Phantom Creek is thrilled to share that both Winemaker Ross Wise and Marketing Manager Geoffrey Moss have passed Stage 2 of the Masters of Wine study program, and are now one step away from becoming Masters of Wine.
What does it take to pass the MW practical exam? The short answer: a lot of work.
The practical exam features three 12-wine blind tastings, in which candidates provide written answers to questions on grape variety, origin, winemaking, quality, style, and more. This year’s exam featured a diverse selection of wines that ranged from 1999 Dom Pérignon to Yellowtail Chardonnay.
To state the obvious, it is necessary to taste broadly. This means not only tasting often, but also drawing from a range of price points and styles. Any wine that is commercially available is fair game, from everyday sippers to classics like top shelf Bordeaux and Burgundy. It is important to understand and recognize quality – and that means being able to differentiate the exceptional from the ordinary.
The practical exam is about more than just your palate. There is also the “theory of the practical.” You have to know the world of wine inside and out. At a rudimentary level, this means knowing your regions and appellations. You do not want to place Pouilly-Fumé in Burgundy or Pouilly-Fuissé in the Loire. That would be a howler – or a particularly outrageous mistake that would undermine the examiner’s confidence that you are indeed a “master.”
You must also be able to accurately describe the differences between appellations. For example, what are the sensory differences between the communes of the Medoc, from St. Julien to St. Estephe to Pauillac to Margaux? Similar to a lawyer proving their case, you must prove why that 2005 Chateau Rauzan-Segla could only come from Margaux and no other commune. And, of course, you have to know your vintages. How is the 2005 vintage tasting? Is it ready to drink or will it continue to improve in bottle?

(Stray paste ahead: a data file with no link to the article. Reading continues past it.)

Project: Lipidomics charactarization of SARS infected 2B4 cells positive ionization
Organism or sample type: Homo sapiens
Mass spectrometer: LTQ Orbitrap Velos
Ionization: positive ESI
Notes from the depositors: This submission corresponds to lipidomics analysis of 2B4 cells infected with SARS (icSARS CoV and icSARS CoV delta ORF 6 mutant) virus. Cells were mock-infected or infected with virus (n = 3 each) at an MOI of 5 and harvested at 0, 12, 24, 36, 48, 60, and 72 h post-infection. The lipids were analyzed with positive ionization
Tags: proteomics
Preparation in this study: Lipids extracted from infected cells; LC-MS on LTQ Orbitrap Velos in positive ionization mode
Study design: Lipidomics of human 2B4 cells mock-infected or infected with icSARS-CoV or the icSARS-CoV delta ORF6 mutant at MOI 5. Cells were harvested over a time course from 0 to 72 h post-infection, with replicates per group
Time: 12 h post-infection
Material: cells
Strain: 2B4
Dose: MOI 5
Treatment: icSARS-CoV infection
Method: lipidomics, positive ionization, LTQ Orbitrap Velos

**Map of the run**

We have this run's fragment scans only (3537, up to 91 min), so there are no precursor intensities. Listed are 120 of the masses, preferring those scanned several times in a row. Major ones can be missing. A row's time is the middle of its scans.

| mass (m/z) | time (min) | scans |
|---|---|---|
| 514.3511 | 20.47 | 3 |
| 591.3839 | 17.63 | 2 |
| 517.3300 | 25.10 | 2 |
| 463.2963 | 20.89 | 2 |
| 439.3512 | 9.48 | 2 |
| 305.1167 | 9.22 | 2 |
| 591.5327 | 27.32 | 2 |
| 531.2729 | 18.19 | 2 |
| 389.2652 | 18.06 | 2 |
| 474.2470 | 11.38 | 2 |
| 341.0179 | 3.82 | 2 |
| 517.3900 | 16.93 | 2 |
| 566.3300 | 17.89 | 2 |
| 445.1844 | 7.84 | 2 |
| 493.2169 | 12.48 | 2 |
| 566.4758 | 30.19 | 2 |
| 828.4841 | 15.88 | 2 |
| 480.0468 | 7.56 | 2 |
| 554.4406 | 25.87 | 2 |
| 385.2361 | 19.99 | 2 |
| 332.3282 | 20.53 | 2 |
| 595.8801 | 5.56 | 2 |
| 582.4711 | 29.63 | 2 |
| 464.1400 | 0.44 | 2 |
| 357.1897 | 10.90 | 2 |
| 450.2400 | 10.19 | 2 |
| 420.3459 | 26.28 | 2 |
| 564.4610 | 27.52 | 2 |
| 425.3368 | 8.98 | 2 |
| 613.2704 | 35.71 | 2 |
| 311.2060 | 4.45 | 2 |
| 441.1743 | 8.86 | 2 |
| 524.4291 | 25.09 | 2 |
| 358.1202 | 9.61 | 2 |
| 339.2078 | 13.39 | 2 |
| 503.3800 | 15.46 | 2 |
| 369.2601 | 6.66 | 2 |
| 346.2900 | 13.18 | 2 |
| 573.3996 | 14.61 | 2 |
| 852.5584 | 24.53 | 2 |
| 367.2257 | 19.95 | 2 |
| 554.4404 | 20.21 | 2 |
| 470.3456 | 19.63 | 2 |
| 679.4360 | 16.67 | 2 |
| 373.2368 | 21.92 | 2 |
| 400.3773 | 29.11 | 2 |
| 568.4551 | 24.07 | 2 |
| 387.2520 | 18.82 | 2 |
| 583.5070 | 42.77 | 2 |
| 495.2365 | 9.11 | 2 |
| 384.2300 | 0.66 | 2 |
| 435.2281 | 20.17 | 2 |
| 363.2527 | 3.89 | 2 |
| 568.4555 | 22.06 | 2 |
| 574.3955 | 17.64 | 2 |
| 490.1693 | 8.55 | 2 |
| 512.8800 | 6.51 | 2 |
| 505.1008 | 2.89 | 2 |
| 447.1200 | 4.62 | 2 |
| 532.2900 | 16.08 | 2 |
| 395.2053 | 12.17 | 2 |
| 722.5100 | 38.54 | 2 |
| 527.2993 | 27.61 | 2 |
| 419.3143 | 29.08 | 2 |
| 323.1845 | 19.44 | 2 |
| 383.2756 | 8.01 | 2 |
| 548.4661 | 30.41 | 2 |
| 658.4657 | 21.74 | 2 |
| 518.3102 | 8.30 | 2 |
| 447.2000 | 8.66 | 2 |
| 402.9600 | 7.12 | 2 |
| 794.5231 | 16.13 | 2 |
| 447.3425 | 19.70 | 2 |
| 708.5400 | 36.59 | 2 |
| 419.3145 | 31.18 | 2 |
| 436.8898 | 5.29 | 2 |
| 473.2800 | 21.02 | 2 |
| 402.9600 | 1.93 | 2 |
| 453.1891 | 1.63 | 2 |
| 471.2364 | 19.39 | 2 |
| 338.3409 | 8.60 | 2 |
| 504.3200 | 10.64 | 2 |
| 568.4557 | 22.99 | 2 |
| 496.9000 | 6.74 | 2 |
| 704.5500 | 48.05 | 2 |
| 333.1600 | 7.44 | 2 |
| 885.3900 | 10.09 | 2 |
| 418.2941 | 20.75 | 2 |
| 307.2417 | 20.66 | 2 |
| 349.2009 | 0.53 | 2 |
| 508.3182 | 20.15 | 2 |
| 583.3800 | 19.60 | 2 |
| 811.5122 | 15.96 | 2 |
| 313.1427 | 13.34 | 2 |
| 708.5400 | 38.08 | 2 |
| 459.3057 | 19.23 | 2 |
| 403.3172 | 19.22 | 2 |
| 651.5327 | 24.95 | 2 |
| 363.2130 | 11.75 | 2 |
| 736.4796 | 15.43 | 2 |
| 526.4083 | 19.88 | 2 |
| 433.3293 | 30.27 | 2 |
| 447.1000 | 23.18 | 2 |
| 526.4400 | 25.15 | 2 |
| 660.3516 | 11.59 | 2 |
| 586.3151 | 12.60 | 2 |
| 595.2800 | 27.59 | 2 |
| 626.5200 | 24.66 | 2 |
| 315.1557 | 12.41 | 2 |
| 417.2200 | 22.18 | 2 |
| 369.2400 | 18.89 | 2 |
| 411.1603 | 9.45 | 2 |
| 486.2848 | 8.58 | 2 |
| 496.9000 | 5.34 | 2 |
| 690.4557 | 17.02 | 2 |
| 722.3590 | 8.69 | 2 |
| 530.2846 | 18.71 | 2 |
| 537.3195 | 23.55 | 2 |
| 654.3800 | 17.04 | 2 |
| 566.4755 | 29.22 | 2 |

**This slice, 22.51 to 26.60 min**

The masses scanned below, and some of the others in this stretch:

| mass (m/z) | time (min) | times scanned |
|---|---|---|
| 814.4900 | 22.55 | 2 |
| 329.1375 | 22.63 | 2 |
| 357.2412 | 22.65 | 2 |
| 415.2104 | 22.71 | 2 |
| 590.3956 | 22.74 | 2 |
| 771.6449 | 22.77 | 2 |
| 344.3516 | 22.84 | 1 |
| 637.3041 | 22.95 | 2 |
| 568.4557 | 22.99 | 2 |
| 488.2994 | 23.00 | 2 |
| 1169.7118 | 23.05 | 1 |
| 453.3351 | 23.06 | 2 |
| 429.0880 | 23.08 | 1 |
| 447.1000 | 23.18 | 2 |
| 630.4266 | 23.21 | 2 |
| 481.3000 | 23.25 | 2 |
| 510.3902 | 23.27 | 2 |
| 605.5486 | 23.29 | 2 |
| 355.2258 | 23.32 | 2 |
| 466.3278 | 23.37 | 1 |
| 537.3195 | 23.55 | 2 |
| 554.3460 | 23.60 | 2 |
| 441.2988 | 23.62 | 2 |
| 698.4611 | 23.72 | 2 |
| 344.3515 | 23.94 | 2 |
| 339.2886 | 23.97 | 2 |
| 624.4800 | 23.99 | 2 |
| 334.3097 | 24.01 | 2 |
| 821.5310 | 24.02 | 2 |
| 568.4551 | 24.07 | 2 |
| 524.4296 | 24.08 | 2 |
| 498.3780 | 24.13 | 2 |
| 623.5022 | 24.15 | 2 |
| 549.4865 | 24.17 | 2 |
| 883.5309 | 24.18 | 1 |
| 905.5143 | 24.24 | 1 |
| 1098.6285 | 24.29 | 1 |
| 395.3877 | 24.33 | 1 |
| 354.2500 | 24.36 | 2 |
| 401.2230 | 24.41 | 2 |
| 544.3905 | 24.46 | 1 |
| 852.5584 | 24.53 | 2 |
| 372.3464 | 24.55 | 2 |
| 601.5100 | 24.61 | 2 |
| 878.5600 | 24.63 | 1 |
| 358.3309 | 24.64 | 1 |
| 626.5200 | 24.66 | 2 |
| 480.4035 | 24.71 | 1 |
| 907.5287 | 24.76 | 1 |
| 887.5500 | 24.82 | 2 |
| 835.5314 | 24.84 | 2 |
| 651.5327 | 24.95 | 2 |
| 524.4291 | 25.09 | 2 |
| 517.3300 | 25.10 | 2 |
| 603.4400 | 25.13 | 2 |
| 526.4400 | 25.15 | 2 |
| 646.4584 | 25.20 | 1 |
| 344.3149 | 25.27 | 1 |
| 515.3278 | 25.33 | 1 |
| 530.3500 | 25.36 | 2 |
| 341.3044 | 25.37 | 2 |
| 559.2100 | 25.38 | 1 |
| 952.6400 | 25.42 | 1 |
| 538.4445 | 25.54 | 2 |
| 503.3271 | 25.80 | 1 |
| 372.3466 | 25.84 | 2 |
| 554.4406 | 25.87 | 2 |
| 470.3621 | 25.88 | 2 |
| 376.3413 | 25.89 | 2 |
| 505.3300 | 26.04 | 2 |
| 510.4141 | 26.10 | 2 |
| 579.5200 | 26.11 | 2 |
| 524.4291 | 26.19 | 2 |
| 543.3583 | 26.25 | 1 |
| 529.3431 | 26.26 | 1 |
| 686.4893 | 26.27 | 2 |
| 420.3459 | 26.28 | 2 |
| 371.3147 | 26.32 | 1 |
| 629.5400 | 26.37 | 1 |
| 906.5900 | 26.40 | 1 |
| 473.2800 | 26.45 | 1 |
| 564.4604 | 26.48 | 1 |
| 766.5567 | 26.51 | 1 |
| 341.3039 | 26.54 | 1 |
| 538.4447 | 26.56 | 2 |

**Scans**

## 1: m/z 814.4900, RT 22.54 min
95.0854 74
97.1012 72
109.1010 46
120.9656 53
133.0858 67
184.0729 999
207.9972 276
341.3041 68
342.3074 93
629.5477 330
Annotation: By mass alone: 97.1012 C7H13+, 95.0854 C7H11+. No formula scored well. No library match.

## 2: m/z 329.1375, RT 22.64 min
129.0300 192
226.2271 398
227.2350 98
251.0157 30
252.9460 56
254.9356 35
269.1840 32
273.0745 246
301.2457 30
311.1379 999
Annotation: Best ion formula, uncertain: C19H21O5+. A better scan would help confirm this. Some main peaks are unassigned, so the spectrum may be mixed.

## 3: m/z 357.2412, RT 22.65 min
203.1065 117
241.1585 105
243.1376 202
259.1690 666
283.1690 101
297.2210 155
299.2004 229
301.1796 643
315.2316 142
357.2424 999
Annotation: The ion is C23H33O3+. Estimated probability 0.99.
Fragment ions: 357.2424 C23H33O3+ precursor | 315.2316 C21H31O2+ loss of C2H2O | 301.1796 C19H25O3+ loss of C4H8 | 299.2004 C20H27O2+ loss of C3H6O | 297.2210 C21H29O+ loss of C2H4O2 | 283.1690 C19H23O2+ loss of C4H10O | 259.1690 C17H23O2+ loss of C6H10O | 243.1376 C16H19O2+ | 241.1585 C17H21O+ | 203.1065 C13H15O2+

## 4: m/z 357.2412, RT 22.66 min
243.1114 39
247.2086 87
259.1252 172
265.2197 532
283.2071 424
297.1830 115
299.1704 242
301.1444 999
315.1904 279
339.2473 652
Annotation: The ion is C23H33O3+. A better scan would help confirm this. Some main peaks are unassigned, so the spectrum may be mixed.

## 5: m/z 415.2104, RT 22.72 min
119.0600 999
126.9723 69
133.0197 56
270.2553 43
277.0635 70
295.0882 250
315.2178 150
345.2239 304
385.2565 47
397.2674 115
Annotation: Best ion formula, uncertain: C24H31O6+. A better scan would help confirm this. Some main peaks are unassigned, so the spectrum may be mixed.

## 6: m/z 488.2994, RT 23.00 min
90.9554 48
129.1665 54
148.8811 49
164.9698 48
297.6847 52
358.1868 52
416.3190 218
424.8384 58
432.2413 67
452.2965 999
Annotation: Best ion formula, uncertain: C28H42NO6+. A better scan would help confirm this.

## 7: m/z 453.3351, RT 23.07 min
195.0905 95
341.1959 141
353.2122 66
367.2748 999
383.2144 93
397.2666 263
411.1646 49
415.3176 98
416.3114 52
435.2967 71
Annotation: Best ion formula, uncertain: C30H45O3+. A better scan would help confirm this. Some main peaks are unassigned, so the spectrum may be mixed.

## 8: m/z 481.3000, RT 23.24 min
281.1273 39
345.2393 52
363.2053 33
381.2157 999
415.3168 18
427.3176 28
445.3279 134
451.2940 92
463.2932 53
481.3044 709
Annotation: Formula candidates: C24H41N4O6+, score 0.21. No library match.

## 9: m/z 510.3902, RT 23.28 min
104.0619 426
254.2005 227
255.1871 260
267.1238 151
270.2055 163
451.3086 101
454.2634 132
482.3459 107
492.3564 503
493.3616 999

It is not essential to get every detail correct every time, but rather to demonstrate that you have tasted the wine accurately. The expectation for wines from less common regions or varieties is to show an understanding of what is in the glass and its place in the larger world of wine. So, you don’t have to zero-in on that Xinomavro from Naoussa, Greece (although it is a nice feather in your cap if you do). But you should be able to describe its quality, style, and commercial potential. For example, where could it be sold and who would buy it?
In the 6+ months leading up to the exam, Ross and I would taste 4-5 days per week. We would each bring a flight of wines, taste, and write full answers under timed conditions (just over 11 minutes per wine). The answers would then go up on a TV screen to review and critique. There was no hiding; if we couldn’t convince one another, then we weren’t going to convince the examiner. It required a substantial amount of time – and wine.
But it’s all worth it now. Now, we’ll move onto the third and final stage of the MW program, the research paper.